She died above the bookstore, founded in 1840, where she had worked since the waning months of World War II. She locked it up for the last time in December.
BERLIN — After Helga Weyhe locked up her bookstore in the town of Salzwedel, Germany, each evening, she would make her usual commute — a trudge to the apartment upstairs. She had been making the same trip since World War II, just as her father had before then, and as her grandfather had before him.
The H. Weyhe Bookstore is one of the oldest bookstores in Germany. It was founded in 1840, before Germany was a country. Ms. Weyhe’s grandfather Heinrich Weyhe bought it 31 years later. It endured through World War I, the Weimar Republic, the Nazi regime. Ms. Weyhe took over the store from her father in 1965, four years after East Germany built the Berlin Wall, and guided it through Communist rule and reunification with West Germany.
She locked up for the last time one day in December. She died at 98 sometime before Jan. 4; her body was found in her home, said Ute Lemm, a grandniece.
“With her life, she closed a circle,” Ms. Lemm said. “She died where she was born.”
Helga Weyhe (pronounced VIE-eh) became an anchor in Salzwedel, about 110 miles west of Berlin. The town was in the former East Germany, and during Communist rule she stocked religious books that were unavailable in state-run bookstores, frowned on as they were by the regime. It was a boon to the faithful, and for her a quiet act of defiance.
Ms. Weyhe was a lifeline of sorts to her customers. She traveled far and wide after East Germans were generally allowed to leave for tourism, bringing back her infectious enthusiasm for the outside world. “She brought a little bit of the world to Salzwedel,” Ms. Lemm said. When the Iron Curtain was dissolved and those who had fled to the West returned to Salzwedel, they gathered at her store for readings she had organized.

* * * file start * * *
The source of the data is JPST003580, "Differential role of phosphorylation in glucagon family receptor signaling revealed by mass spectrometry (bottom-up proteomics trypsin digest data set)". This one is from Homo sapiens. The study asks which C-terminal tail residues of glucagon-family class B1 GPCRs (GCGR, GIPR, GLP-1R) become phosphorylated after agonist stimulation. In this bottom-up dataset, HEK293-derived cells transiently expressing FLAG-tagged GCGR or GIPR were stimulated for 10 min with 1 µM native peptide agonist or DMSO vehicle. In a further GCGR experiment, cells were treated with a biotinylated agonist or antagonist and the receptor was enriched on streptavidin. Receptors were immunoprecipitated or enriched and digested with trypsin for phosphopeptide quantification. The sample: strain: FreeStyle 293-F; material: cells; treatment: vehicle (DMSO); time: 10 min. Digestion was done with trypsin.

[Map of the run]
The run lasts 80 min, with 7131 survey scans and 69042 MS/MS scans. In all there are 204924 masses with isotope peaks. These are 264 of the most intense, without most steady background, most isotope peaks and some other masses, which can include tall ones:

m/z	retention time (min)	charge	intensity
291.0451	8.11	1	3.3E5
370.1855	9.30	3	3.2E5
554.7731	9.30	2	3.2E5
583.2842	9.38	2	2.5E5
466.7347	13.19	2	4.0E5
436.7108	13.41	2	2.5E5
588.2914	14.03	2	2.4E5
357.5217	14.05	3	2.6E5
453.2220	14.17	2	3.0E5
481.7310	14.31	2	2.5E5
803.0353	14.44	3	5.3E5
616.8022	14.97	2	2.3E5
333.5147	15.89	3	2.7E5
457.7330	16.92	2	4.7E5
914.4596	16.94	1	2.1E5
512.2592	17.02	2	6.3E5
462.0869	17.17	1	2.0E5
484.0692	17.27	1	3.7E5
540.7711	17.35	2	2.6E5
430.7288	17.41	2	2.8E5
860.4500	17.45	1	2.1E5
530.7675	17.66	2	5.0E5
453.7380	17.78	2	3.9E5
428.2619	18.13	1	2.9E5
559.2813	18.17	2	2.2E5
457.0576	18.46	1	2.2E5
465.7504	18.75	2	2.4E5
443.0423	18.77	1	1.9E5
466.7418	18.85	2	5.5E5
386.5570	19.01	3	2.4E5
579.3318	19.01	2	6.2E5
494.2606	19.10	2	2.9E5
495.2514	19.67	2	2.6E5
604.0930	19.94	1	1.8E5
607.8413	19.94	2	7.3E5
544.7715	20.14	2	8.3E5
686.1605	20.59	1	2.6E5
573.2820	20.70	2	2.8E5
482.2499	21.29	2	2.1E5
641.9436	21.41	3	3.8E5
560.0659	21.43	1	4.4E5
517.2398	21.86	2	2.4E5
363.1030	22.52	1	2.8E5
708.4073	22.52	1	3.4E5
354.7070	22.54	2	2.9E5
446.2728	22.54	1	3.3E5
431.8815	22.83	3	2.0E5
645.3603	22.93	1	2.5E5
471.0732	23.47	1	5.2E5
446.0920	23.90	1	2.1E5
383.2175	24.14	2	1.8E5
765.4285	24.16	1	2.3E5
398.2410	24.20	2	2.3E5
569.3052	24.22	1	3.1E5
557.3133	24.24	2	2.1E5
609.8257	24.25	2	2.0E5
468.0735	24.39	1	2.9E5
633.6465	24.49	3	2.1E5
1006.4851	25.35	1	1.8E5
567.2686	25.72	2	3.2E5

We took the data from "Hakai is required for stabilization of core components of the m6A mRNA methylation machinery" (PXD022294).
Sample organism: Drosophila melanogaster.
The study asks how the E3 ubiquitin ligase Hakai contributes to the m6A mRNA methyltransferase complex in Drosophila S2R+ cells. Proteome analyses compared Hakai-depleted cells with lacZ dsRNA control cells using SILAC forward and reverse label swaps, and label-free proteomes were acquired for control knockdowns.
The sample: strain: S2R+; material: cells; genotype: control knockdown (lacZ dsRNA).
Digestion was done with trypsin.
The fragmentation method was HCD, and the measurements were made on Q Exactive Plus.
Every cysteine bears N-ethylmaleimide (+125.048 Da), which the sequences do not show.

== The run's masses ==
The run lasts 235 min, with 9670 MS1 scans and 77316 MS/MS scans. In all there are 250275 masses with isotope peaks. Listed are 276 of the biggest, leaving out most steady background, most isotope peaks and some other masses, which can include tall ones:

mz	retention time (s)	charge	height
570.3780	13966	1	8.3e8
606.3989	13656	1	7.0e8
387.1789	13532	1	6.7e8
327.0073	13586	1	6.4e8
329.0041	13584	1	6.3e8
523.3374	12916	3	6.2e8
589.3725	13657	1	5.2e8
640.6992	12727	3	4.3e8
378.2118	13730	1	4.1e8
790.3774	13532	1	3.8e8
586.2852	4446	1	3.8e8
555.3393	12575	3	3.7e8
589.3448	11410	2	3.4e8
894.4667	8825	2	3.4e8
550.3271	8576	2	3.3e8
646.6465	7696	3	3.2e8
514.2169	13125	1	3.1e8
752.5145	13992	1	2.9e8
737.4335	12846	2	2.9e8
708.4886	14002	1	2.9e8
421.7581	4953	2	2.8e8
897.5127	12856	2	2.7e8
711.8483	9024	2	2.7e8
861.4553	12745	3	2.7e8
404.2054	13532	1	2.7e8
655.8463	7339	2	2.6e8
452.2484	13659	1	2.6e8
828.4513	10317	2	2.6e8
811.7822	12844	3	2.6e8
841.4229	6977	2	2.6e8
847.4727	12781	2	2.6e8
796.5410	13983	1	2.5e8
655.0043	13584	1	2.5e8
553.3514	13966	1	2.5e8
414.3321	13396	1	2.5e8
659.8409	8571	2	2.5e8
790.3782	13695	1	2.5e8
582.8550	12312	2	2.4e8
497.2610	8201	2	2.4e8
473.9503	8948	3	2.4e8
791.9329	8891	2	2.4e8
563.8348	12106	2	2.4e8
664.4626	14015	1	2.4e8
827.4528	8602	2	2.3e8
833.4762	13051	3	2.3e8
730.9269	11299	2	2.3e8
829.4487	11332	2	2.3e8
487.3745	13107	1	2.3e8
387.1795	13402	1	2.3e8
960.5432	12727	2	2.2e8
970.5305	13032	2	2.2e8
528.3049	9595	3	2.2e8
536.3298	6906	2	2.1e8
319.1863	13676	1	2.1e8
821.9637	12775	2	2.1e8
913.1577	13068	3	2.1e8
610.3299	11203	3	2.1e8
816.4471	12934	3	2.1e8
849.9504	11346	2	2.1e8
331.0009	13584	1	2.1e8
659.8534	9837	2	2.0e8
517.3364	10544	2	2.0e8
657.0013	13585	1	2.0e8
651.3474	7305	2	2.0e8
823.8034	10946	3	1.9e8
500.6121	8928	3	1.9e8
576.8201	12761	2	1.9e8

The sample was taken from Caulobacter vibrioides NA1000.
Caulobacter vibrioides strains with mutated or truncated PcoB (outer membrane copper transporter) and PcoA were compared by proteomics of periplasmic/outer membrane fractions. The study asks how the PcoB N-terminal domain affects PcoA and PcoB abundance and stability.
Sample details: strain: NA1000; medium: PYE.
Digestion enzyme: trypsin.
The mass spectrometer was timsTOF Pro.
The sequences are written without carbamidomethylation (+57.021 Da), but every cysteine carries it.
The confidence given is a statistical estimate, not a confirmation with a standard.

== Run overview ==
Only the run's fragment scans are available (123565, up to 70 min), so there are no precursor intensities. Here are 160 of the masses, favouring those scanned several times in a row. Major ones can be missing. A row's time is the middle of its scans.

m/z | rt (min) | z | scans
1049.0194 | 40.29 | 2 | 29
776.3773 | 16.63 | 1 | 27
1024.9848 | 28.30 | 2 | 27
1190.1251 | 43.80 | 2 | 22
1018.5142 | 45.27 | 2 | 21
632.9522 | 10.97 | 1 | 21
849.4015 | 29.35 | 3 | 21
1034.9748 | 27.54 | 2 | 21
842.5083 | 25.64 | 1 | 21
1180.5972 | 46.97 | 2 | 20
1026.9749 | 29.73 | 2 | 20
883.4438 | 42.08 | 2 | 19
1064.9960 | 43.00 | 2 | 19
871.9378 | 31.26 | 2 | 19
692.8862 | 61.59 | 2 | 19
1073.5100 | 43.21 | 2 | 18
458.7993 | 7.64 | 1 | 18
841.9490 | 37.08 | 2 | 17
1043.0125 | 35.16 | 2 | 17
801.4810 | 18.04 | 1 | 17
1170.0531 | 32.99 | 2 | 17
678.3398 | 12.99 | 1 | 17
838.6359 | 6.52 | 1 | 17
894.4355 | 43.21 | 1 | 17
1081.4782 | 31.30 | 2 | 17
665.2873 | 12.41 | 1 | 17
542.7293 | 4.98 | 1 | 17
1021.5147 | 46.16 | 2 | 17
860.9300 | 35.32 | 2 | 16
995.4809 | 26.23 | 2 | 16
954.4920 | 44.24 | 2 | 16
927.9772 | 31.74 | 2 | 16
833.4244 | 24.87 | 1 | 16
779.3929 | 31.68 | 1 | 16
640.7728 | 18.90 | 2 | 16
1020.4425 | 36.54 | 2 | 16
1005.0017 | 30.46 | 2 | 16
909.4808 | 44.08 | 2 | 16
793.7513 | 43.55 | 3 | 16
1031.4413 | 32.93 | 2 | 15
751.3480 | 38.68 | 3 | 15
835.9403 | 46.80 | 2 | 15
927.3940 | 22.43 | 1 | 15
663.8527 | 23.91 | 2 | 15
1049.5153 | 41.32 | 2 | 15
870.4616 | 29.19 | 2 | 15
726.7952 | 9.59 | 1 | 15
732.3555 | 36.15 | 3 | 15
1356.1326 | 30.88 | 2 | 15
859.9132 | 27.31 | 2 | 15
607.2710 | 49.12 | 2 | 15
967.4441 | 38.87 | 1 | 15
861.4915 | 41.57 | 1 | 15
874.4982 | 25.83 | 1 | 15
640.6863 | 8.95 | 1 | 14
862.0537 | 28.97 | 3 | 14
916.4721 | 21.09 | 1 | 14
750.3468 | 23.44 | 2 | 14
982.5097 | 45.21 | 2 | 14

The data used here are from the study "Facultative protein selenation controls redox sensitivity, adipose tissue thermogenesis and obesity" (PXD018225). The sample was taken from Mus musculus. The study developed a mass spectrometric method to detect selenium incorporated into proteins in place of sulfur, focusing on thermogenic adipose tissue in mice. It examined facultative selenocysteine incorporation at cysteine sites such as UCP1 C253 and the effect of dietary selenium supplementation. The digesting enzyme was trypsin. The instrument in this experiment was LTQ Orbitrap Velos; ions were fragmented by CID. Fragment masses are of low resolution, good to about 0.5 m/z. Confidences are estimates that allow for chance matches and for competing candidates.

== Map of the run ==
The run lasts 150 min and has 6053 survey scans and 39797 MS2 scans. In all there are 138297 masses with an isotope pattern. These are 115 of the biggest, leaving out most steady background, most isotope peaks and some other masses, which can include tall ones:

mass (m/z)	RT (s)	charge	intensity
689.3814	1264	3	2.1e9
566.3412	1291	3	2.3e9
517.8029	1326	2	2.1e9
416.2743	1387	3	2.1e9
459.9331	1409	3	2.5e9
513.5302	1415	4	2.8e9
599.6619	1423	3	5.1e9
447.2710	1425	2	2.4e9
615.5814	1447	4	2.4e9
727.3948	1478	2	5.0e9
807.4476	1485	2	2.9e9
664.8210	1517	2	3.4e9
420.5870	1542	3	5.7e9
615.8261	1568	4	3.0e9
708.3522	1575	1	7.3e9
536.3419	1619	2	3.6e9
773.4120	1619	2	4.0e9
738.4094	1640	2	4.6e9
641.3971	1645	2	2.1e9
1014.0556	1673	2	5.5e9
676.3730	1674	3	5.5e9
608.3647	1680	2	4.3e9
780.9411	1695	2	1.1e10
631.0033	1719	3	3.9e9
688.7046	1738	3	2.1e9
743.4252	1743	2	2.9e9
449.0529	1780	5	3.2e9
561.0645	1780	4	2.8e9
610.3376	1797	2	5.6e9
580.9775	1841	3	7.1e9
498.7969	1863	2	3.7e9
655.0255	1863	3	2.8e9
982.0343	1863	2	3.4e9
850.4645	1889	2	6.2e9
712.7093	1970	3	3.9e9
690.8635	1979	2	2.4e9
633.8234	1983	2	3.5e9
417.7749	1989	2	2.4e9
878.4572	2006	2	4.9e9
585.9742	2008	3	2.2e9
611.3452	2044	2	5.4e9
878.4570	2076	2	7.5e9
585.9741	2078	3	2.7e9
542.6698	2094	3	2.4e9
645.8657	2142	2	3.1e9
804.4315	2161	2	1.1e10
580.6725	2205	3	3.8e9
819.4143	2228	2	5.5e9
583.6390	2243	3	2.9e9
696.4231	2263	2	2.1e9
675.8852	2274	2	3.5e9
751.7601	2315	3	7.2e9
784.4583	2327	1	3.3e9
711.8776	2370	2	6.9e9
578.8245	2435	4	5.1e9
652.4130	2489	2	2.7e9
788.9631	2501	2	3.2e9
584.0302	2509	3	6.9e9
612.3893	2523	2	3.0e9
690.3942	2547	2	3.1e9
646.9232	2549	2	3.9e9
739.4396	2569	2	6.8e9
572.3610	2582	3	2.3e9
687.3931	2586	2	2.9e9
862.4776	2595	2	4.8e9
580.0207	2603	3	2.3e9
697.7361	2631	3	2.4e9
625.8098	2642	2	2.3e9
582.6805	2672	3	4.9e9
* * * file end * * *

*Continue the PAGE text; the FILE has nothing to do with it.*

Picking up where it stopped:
“They had bought their school books at the Weyhes’ when they were kids, and now, when they came back to the city, they were senior citizens,” Steffen Langusch, the town archivist, said. He held long conversations with Ms. Weyhe about local history in her office at the back of the store, amid piles of books and black and white photographs chronicling the store’s past.
Bookstores hold a special place for many Germans. During the pandemic lockdown, some were classified as “essential” businesses; the country’s 3,500 small, independent booksellers (compared with 2,500 in the United States) have been buoyed by a law that fixes book prices, preventing the small shops from being undercut by large chains and Amazon.
Ms. Weyhe in 2012 was the first resident after reunification to be formally honored by the town, the equivalent of receiving a key to the city, and in 2017 she received a special national prize for her bookstore.
“She wasn’t just an honorary citizen,” the town’s mayor, Sabine Blümel, said. “She was an institution.”
The store’s interior, with its well-stocked wooden shelves and display tables, has not changed much since Ms. Weyhe’s grandfather renovated it around 1880. Ms. Weyhe printed out quotations and poems and stuck them to the shop windows for the benefit of passers-by.
She took pride in stocking only books that she knew and approved of, although she would order customers almost anything online from her suppliers.
As she told interviewers over the years, one of her favorites was a 1932 children’s book by Erika Mann, Thomas Mann’s daughter, called “Stoffel Flies Over the Sea,” about a boy who tries to visit his uncle in America by hiding in a zeppelin.
“It was probably the last bookstore in Germany where you could always buy a copy of that book,” Mr. Langusch said.
The book’s plot appealed to her personally. Ms. Weyhe’s Uncle Erhard lived in Manhattan and ran his own bookstore, at 794 Lexington Avenue, near East 61st Street. His obituary in The New York Times in 1972 described him as “one of the last of the great art book dealers.” An old sign with the Lexington Avenue address hung on one of the shelves in Ms. Weyhe’s bookstore.
“Since she was a little girl, she dreamed of going to the States, but she had to wait her entire adult life until she was retirement age,” in the 1980s, said her grandniece Ms. Lemm, the artistic director of a theater.
Helga Weyhe was born on Dec. 11, 1922, to Walter and Elsa (Banse) Weyhe. Her mother also worked in the store. She graduated from high school in 1941 and was the first woman, and only the second person, in her family to attend university, studying German and history at institutions in Vienna and what was then Königsberg and Breslau.
With the war cutting short her studies, she went to work at the bookstore in 1944.
Ms. Weyhe never married and left no immediate survivors. Her extended family is hoping to find a new manager for the bookstore.
ORIGINAL POST CREDIT: Christopher F. Schuetze | NY TIMES